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Open AccessArticle

Opportunities and Barriers for Water Co-Governance—A Critical Analysis of Seven Cases of Diffuse Water Pollution from Agriculture in Europe, Australia and North America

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Department of Agroecology, Aarhus University, Blichers Alle 20, 8830-DK Tjele, Denmark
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Centre for Climate and Safety, Faculty of Health, Science and Technology, Karlstad University, Karlstad 651 88, Sweden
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Centre for Development, Environment and Policy, SOAS University of London, London WC1H 0XG, UK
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SEGES, Landbrug & Fødevarer F.M.B.A., Agro Food Park 15, 8200 Aarhus N, Denmark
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Geological Survey of Denmark and Greenland (GEUS), 1350 Copenhagen C, Denmark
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Department of Infrastructure Engineering, the University of Melbourne, Parkville, Victoria 3010, Australia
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Ecologic Institute, 10717 Berlin, Germany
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Department of Water Management, Delft University of Technology, Stevinweg 1, 2628 CN Delft, The Netherlands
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Department of Bioproducts and Biosystems Engineering, University of Minnesota, Falcon Heights, MN 55108, USA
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International Plant Nutrition Institute, Stillwater, MN 55082, USA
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Royal Haskoning DHV, P.O. Box 8064, NL-9702 KB Groningen, The Netherlands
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Faculty of Spatial Sciences, Groningen University, Landleven 1, 9747 AD Groningen, The Netherlands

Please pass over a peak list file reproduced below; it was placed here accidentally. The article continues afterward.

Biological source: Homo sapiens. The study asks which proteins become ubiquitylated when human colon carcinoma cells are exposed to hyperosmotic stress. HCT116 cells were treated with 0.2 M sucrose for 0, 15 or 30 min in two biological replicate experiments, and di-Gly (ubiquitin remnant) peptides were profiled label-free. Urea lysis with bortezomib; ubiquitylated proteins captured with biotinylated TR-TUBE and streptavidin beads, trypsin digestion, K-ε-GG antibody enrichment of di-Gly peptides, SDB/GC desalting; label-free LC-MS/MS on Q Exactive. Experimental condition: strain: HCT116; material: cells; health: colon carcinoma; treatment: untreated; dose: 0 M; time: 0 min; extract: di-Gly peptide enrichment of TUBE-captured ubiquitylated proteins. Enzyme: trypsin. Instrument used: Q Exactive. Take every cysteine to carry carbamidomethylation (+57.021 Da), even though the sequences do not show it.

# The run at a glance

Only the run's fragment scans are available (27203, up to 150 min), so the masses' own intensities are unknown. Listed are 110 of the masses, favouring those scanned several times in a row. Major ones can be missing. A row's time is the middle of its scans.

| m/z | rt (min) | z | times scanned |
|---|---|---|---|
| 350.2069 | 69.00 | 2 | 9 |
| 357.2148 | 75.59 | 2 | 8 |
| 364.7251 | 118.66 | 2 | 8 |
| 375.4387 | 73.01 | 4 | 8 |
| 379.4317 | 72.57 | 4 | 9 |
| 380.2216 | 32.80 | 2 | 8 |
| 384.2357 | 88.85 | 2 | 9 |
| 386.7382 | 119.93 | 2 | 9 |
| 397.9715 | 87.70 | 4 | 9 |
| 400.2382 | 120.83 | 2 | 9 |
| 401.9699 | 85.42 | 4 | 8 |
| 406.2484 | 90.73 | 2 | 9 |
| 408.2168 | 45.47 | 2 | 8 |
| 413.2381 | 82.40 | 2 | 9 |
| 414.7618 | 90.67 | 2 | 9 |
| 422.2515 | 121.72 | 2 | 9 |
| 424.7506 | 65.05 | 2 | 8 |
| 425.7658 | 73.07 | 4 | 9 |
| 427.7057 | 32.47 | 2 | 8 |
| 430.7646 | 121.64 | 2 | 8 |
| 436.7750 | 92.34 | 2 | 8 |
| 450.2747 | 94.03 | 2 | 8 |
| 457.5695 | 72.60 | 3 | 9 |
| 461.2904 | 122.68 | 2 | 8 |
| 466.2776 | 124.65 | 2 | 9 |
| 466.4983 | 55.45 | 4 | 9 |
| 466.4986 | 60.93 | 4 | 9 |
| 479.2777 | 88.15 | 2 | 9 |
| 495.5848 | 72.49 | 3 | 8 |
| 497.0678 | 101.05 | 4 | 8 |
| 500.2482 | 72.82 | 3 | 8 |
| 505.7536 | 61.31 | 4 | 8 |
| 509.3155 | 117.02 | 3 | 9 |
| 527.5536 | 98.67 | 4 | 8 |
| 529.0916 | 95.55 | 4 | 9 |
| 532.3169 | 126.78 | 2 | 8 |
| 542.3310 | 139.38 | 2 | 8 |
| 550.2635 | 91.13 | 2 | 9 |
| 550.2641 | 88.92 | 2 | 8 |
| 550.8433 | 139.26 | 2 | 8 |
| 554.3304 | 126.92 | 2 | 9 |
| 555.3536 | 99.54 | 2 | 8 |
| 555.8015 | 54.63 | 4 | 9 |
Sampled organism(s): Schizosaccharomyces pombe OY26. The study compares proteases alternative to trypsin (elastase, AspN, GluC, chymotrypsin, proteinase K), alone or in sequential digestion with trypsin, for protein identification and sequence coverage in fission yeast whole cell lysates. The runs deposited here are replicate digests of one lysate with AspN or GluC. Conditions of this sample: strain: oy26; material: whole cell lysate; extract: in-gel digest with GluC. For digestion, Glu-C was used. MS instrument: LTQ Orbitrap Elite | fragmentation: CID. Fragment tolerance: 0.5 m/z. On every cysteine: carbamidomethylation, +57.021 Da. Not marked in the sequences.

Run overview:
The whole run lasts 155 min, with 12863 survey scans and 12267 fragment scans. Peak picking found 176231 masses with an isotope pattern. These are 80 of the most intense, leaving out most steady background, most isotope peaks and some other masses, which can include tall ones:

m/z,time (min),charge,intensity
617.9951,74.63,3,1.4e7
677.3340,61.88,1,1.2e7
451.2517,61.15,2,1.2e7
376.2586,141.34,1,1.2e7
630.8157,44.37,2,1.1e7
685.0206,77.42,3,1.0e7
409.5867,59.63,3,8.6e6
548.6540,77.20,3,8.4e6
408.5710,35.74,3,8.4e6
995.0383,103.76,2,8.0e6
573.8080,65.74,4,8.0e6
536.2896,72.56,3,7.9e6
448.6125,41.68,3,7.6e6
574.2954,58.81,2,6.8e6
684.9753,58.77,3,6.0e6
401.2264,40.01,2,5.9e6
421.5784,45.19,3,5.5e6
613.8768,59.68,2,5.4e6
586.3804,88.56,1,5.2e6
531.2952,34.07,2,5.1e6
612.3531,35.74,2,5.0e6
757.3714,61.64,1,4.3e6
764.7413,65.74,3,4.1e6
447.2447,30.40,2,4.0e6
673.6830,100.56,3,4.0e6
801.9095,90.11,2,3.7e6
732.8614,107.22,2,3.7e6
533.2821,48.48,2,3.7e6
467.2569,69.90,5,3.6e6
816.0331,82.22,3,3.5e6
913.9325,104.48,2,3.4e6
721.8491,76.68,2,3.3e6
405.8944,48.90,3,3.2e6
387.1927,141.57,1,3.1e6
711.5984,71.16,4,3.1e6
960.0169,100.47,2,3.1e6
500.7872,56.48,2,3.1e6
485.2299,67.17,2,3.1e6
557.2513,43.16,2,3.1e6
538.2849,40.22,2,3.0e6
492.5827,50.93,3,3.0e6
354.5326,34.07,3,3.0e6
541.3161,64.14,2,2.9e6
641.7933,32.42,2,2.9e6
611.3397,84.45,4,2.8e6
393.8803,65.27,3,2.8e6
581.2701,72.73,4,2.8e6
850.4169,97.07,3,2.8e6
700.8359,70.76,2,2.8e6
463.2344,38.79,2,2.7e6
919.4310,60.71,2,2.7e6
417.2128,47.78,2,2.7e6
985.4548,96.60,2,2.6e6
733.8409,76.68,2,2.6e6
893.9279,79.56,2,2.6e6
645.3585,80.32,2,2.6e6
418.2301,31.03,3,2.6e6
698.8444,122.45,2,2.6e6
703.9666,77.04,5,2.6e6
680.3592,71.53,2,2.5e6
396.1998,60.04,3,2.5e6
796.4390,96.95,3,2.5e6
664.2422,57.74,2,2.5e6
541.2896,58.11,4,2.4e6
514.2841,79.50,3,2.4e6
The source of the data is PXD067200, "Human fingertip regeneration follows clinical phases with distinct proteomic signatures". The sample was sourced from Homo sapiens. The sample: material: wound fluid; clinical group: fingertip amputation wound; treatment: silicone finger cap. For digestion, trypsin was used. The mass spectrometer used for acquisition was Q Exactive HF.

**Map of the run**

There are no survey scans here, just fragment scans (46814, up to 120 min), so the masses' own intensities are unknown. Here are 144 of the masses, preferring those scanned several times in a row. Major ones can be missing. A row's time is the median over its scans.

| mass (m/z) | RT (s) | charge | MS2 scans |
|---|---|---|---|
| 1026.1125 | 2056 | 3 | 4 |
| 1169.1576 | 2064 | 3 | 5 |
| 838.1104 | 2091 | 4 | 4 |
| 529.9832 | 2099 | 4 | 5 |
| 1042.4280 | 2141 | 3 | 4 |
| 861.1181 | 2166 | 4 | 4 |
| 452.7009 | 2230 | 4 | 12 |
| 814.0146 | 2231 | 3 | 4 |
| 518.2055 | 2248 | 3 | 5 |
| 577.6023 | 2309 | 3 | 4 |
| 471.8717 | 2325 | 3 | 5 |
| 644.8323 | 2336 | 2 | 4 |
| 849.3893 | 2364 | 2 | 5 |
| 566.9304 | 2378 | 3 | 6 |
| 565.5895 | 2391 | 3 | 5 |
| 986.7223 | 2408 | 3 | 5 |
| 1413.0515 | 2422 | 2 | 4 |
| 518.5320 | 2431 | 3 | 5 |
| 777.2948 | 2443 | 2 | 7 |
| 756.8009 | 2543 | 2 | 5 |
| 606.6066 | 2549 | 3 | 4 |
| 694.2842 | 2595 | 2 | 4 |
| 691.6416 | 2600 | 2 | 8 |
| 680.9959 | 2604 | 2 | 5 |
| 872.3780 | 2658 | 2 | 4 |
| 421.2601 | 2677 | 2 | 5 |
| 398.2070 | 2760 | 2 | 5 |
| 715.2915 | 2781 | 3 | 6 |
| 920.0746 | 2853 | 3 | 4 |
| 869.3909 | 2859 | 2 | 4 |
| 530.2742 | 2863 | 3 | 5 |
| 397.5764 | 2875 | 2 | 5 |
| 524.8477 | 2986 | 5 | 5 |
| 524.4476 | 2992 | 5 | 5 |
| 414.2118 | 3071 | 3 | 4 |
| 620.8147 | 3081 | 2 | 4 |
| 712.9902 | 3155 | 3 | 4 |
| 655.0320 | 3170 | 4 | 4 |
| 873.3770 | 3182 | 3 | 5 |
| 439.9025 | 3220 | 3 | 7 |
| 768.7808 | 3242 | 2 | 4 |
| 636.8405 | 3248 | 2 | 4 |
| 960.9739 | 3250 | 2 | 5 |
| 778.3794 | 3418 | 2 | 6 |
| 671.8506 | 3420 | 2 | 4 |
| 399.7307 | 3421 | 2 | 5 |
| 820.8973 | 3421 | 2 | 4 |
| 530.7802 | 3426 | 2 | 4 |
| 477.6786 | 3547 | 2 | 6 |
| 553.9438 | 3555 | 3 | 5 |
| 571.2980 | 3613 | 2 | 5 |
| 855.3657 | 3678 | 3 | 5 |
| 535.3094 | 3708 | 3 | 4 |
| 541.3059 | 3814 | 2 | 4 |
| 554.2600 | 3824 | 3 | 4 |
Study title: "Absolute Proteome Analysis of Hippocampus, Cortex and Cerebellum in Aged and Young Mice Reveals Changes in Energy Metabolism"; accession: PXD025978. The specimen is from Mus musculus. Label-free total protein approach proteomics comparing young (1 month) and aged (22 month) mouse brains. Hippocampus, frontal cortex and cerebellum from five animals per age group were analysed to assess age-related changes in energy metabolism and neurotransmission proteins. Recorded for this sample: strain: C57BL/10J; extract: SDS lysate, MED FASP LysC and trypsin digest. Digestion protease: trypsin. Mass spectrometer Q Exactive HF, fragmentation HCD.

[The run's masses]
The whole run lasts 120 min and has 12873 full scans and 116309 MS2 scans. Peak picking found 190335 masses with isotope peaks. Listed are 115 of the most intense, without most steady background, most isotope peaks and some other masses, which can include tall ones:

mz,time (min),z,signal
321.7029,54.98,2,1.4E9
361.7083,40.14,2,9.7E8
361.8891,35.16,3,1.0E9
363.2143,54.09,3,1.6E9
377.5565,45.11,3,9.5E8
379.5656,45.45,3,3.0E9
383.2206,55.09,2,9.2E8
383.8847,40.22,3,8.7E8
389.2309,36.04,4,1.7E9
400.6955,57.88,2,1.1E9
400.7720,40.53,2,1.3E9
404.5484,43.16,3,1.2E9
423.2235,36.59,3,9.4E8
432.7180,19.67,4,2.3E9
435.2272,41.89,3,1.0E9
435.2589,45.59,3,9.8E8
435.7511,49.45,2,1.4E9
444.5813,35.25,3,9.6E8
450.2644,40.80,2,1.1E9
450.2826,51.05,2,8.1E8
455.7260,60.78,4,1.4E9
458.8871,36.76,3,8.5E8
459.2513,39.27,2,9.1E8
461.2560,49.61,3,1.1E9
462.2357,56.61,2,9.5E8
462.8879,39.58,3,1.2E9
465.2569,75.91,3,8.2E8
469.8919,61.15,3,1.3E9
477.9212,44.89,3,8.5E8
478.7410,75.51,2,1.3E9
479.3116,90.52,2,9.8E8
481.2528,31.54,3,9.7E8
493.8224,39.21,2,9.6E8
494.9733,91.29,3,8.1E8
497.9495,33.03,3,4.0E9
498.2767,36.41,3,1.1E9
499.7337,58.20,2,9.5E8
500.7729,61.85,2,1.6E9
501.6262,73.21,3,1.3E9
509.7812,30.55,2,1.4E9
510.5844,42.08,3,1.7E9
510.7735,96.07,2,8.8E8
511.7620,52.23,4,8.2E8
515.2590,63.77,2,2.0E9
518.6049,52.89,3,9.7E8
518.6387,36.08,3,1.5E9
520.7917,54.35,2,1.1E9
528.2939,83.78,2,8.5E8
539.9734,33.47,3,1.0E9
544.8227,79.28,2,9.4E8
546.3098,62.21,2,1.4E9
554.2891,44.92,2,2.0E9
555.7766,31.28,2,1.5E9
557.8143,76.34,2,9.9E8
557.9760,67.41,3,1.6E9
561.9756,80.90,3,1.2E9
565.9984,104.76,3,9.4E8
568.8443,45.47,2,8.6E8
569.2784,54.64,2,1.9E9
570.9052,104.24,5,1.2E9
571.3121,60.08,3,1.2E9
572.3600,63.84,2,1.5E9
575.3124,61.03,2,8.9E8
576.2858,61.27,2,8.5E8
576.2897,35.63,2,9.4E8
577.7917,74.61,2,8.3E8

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Author to whom correspondence should be addressed.
Sustainability 2018, 10(5), 1634; https://doi.org/10.3390/su10051634
Received: 9 April 2018 / Revised: 14 May 2018 / Accepted: 15 May 2018 / Published: 18 May 2018
Diffuse Water Pollution from Agriculture (DWPA) and its governance has received increased attention as a policy concern across the globe. Mitigation of DWPA is a complex problem that requires a mix of policy instruments and a multi-agency, broad societal response. In this paper, opportunities and barriers for developing co-governance, defined as collaborative societal involvement in the functions of government, and its suitability for mitigation of DWPA are reviewed using seven case studies in Europe (Poland, Denmark, Sweden, The Netherlands and UK), Australia (Murray-Darling Basin) and North America (State of Minnesota). An analytical framework for assessing opportunities and barriers of co-governance was developed and applied in this review. Results indicated that five key issues constitute both opportunities and barriers, and include: (i) pressure for change; (ii) connected governance structures and allocation of resources and funding; (iii) leadership and establishment of partnerships through capacity building; (iv) use and co-production of knowledge; and (v) time commitment to develop water co-governance. View Full-Text
Keywords: collaborative governance; decentralized decision-making; non-point source pollution; nutrient management; water governance collaborative governance; decentralized decision-making; non-point source pollution; nutrient management; water governance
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Graversgaard, M.; Hedelin, B.; Smith, L.; Gertz, F.; Højberg, A.L.; Langford, J.; Martinez, G.; Mostert, E.; Ptak, E.; Peterson, H.; Stelljes, N.; Van den Brink, C.; Refsgaard, J.C. Opportunities and Barriers for Water Co-Governance—A Critical Analysis of Seven Cases of Diffuse Water Pollution from Agriculture in Europe, Australia and North America. Sustainability 2018, 10, 1634.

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